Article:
True or false?
Small claims court is meant to be accessible to everyone. But there’s a hitch: the court charges filing fees to the parties involved in a case. These fees can be a barrier for many people. If this is you, there may be an easy solution. Learn how you can ask to have the fees waived, so you don’t have to pay them.
What you should know
Small claims court is a division of Provincial Court where relatively minor disputes are settled. (Most people appear on their own, without a lawyer.) The court deals with claims between $5,000 and $35,000 that involve debt, damages, personal property, or services — though certain types of claims are excluded, as the court explains here.
The court charges filing fees to all parties involved in a case. For example, to start a claim against someone, the fee is $156 for claims over $3,000. To respond to someone’s claim against you, the fee is $50 for claims over $3,000.
Fees also apply for other court services. For example, if you want registry staff to swear an affidavit you want to use in your case, it’ll cost you $31.
You can see a full list of the court fees in the rules for small claims court.
"I lent my car to a friend. He totaled it while driving drunk, so my insurance isn’t covering it. He said he’d pay me the $8,000 the car was worth, but he’s not answering my calls or texts. When I looked at bringing a small claims case against him, I learned I’d have to pay a $156 fee just to file the claim. I’m a student and barely scraping by, so I applied for a fee waiver. The court granted it, so I didn’t have to pay the filing fee. Without the court’s decision, I wouldn’t have brought the claim."
– Niko, Maple Ridge, BC
Under the court rules, if you can’t afford to pay the fees, you can ask the court to excuse (or waive) the filing fees. You do this by filing certain forms with the court and providing supporting documents that show you can’t afford to pay them. Below we walk you through the steps involved.
An order to waive fees doesn’t cover other costs or expenses
An order to waive fees doesn't cover all the expenses you might incur. For instance, you’re still responsible for paying any lawyers’ fees, process server fees, or court transcript costs you incur. But if you’re ultimately successful in your case against the other party, you may get reimbursed for your out-of-pocket expenses, such as photocopying and service fees. (Not your legal fees, though.) See this case, for example, where the court awarded filing fees, service fees, and some other expenses to the successful party.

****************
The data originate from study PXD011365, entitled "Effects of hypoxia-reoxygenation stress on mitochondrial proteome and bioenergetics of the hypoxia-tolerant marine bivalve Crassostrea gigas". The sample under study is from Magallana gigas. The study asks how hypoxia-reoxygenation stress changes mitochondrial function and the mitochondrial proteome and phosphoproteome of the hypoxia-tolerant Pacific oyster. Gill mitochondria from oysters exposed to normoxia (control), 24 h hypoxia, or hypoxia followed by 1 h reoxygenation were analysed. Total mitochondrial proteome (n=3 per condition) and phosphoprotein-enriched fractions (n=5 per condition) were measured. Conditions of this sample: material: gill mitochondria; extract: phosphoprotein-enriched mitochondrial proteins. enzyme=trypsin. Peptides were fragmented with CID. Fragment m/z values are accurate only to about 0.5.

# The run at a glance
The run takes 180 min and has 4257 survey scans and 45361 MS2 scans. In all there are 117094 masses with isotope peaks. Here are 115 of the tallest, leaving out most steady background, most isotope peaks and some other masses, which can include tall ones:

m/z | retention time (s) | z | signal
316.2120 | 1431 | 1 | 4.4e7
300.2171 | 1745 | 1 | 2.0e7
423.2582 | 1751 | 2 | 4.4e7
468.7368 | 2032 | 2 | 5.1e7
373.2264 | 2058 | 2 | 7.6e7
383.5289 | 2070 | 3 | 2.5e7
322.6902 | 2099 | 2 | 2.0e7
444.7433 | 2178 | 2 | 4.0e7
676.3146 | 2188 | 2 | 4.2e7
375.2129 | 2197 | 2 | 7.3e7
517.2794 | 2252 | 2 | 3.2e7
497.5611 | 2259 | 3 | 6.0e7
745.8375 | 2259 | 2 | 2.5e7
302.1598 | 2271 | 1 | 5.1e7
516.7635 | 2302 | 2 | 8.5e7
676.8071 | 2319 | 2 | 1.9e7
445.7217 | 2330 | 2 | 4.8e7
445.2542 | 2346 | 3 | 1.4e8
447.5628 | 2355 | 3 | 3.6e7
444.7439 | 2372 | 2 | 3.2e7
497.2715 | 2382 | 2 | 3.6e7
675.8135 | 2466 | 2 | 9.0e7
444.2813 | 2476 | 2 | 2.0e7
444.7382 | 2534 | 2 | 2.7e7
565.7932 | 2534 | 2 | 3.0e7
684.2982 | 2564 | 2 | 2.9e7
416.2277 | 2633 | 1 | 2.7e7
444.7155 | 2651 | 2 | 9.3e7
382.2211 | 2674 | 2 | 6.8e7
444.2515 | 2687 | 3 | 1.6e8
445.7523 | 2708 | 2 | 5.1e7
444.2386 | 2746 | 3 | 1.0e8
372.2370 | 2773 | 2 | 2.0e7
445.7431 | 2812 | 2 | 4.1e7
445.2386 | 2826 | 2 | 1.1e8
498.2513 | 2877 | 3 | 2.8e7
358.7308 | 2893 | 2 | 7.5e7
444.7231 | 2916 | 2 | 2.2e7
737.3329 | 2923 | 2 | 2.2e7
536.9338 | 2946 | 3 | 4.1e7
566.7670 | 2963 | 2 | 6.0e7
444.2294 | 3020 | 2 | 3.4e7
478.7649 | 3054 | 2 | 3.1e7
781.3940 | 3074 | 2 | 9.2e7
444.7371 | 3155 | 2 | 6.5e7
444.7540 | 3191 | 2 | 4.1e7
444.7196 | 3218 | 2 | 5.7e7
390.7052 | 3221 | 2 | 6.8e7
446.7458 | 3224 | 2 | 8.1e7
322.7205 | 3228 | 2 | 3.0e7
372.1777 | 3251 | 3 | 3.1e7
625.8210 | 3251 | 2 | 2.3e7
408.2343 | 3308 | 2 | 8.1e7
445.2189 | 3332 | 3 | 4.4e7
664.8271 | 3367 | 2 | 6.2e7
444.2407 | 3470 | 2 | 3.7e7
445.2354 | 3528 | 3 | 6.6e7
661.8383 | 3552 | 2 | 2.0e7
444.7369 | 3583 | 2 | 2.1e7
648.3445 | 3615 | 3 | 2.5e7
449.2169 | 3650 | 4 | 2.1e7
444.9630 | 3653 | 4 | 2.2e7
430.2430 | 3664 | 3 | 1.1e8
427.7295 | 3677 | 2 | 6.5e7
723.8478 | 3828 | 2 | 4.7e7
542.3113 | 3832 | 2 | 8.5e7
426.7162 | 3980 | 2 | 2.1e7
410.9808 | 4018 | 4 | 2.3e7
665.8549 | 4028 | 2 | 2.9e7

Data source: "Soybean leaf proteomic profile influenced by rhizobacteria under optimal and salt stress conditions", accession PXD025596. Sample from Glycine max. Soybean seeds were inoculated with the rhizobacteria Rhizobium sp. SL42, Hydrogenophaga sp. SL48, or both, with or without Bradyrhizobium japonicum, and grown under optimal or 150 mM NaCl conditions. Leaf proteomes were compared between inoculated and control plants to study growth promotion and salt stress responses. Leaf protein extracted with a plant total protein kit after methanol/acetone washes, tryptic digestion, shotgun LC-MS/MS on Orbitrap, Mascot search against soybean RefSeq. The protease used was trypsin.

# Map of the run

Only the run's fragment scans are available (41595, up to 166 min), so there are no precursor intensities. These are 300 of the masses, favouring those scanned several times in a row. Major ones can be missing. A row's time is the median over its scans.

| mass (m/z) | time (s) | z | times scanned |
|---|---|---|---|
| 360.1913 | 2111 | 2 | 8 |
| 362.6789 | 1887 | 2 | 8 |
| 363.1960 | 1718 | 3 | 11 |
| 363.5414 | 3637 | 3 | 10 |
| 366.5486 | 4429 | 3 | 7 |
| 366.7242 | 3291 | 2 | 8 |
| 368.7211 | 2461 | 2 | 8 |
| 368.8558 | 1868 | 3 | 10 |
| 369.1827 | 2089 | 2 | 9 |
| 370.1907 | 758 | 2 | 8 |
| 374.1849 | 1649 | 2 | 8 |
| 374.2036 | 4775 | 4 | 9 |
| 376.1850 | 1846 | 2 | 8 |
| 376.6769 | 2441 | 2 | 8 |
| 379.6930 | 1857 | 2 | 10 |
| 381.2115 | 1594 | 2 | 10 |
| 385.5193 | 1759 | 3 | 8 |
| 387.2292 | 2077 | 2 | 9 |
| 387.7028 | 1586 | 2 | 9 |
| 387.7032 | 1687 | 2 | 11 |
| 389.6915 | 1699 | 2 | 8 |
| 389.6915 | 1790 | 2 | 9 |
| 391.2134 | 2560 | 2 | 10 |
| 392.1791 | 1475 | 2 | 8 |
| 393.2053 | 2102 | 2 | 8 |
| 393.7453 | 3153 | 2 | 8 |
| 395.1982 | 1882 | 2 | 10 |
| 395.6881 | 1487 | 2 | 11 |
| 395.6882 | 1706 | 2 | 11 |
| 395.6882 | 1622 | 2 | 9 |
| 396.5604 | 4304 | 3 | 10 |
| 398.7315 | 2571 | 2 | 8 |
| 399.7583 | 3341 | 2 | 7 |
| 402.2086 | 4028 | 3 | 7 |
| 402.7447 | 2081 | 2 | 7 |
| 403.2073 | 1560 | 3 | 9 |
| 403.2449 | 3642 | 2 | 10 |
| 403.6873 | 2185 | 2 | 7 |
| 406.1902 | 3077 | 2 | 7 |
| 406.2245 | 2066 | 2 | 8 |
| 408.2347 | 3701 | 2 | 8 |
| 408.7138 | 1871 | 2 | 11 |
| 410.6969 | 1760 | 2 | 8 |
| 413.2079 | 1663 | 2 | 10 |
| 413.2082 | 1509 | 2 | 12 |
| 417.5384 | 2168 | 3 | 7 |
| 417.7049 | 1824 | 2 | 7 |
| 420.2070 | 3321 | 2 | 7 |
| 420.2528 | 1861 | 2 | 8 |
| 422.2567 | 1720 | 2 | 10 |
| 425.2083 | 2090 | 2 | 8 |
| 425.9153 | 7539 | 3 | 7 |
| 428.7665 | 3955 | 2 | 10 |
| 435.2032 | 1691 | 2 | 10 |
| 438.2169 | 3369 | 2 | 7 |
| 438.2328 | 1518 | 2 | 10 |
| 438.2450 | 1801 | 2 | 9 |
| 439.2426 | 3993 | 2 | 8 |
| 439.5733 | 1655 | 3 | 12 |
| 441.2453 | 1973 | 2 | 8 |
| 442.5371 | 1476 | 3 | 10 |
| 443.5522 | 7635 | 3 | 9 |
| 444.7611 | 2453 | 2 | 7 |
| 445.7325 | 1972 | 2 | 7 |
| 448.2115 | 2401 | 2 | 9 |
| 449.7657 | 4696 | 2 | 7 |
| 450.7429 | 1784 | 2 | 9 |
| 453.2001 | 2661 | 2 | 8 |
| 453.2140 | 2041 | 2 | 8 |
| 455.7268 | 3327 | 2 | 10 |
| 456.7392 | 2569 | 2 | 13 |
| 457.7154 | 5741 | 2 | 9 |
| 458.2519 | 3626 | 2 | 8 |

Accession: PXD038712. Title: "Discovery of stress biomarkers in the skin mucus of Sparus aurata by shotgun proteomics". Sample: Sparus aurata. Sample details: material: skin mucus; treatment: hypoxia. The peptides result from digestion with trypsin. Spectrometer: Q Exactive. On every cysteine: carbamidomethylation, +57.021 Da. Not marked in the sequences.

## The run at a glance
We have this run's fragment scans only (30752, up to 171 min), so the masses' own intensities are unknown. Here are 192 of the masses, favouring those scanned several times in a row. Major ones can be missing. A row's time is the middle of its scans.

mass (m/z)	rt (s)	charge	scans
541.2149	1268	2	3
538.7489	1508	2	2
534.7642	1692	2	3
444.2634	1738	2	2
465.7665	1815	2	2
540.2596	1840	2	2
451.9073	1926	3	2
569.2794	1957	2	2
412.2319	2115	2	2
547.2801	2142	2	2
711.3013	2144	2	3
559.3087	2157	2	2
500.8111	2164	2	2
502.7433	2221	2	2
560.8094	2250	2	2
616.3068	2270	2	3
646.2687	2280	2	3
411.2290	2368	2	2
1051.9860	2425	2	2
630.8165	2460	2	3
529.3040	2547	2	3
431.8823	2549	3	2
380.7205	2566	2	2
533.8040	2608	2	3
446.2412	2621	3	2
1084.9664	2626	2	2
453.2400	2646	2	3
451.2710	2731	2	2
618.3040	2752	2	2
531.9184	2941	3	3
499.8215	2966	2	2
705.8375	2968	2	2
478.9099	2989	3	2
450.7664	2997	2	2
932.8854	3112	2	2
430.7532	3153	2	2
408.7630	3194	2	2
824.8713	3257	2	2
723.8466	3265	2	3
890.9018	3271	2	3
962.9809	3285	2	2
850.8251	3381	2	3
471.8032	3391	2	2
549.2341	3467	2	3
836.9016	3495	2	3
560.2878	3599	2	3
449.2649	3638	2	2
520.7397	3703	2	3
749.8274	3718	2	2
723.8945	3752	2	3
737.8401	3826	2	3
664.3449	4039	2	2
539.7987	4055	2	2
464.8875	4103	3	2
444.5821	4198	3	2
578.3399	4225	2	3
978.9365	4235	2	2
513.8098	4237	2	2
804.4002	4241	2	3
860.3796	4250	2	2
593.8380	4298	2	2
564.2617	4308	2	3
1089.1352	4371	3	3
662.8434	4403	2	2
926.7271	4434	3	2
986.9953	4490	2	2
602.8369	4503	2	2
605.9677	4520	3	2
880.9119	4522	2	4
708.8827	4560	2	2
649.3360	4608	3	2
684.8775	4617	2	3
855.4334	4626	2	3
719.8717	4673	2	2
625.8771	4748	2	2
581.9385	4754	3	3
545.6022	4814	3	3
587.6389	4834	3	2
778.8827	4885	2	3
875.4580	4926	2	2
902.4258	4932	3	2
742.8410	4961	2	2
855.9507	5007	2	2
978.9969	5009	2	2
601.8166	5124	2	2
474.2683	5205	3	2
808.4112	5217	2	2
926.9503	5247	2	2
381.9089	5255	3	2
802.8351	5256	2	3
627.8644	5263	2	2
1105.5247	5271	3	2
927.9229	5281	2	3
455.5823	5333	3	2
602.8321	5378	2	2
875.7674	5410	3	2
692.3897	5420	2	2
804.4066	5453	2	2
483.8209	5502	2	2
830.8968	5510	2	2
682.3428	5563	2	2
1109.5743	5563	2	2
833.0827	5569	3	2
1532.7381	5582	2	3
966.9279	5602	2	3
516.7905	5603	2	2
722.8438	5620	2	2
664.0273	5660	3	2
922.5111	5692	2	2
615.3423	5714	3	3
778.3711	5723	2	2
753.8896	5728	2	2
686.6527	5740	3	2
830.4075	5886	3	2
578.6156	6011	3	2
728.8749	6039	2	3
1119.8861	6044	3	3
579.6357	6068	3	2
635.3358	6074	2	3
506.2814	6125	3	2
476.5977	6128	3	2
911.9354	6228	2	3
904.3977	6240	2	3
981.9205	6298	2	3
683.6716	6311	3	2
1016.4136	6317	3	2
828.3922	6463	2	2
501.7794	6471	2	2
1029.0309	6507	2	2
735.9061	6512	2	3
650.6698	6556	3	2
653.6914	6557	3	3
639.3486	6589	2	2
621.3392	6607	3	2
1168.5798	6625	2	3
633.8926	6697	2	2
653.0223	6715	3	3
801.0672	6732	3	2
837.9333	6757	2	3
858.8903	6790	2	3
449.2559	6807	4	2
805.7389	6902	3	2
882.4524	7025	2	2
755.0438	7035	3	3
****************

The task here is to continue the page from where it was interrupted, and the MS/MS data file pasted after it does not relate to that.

If you apply to have the court fees waived, your application will be reviewed by a registrar. This court officer will look at your financial picture and consider your circumstances. Is there room in your budget to pay the court fees? What are your debts and assets? Even where your income is less than your expenses, if you have a significant amount of money in the bank, you’re unlikely to get your fees waived.
As well, the registrar will look at the claims you are making. They’ll consider whether your claim is reasonable and has merit. If it’s questionable, the registrar may refer your application to a judge for a decision. This can happen, for example, if:
it’s not clear whether your claim is covered by small claims court
the person you named as defendant isn’t the right person (for example, naming the president of a large company for something that happened between you and a customer service representative)
you’re suing someone for an amount that’s unreasonable and unsupported by the facts and evidence
If your claim does have merit, the registrar is more likely to waive the fees. It would be considered unjust if you can’t bring your lawsuit simply because you can’t afford to pay the fees.
Applying to have court fees waived
Say you want to start a lawsuit in small claims court, and you can’t afford to pay the $100 or $156 court filing fee. You’ll first need to fill out the notice of claim form. This involves describing what led to your claim and setting out what remedy you’re seeking. You need to complete this form so you can file it with your fee waiver application.
When you file your application to have the court fees waived, you’ll have to attach documentation in support, showing that you can’t afford to pay the fee.
If you’re on some type of government assistance — such as income assistance or employment insurance — then the only supporting information required would be proof of the government benefits, such as your three most recent benefit statements.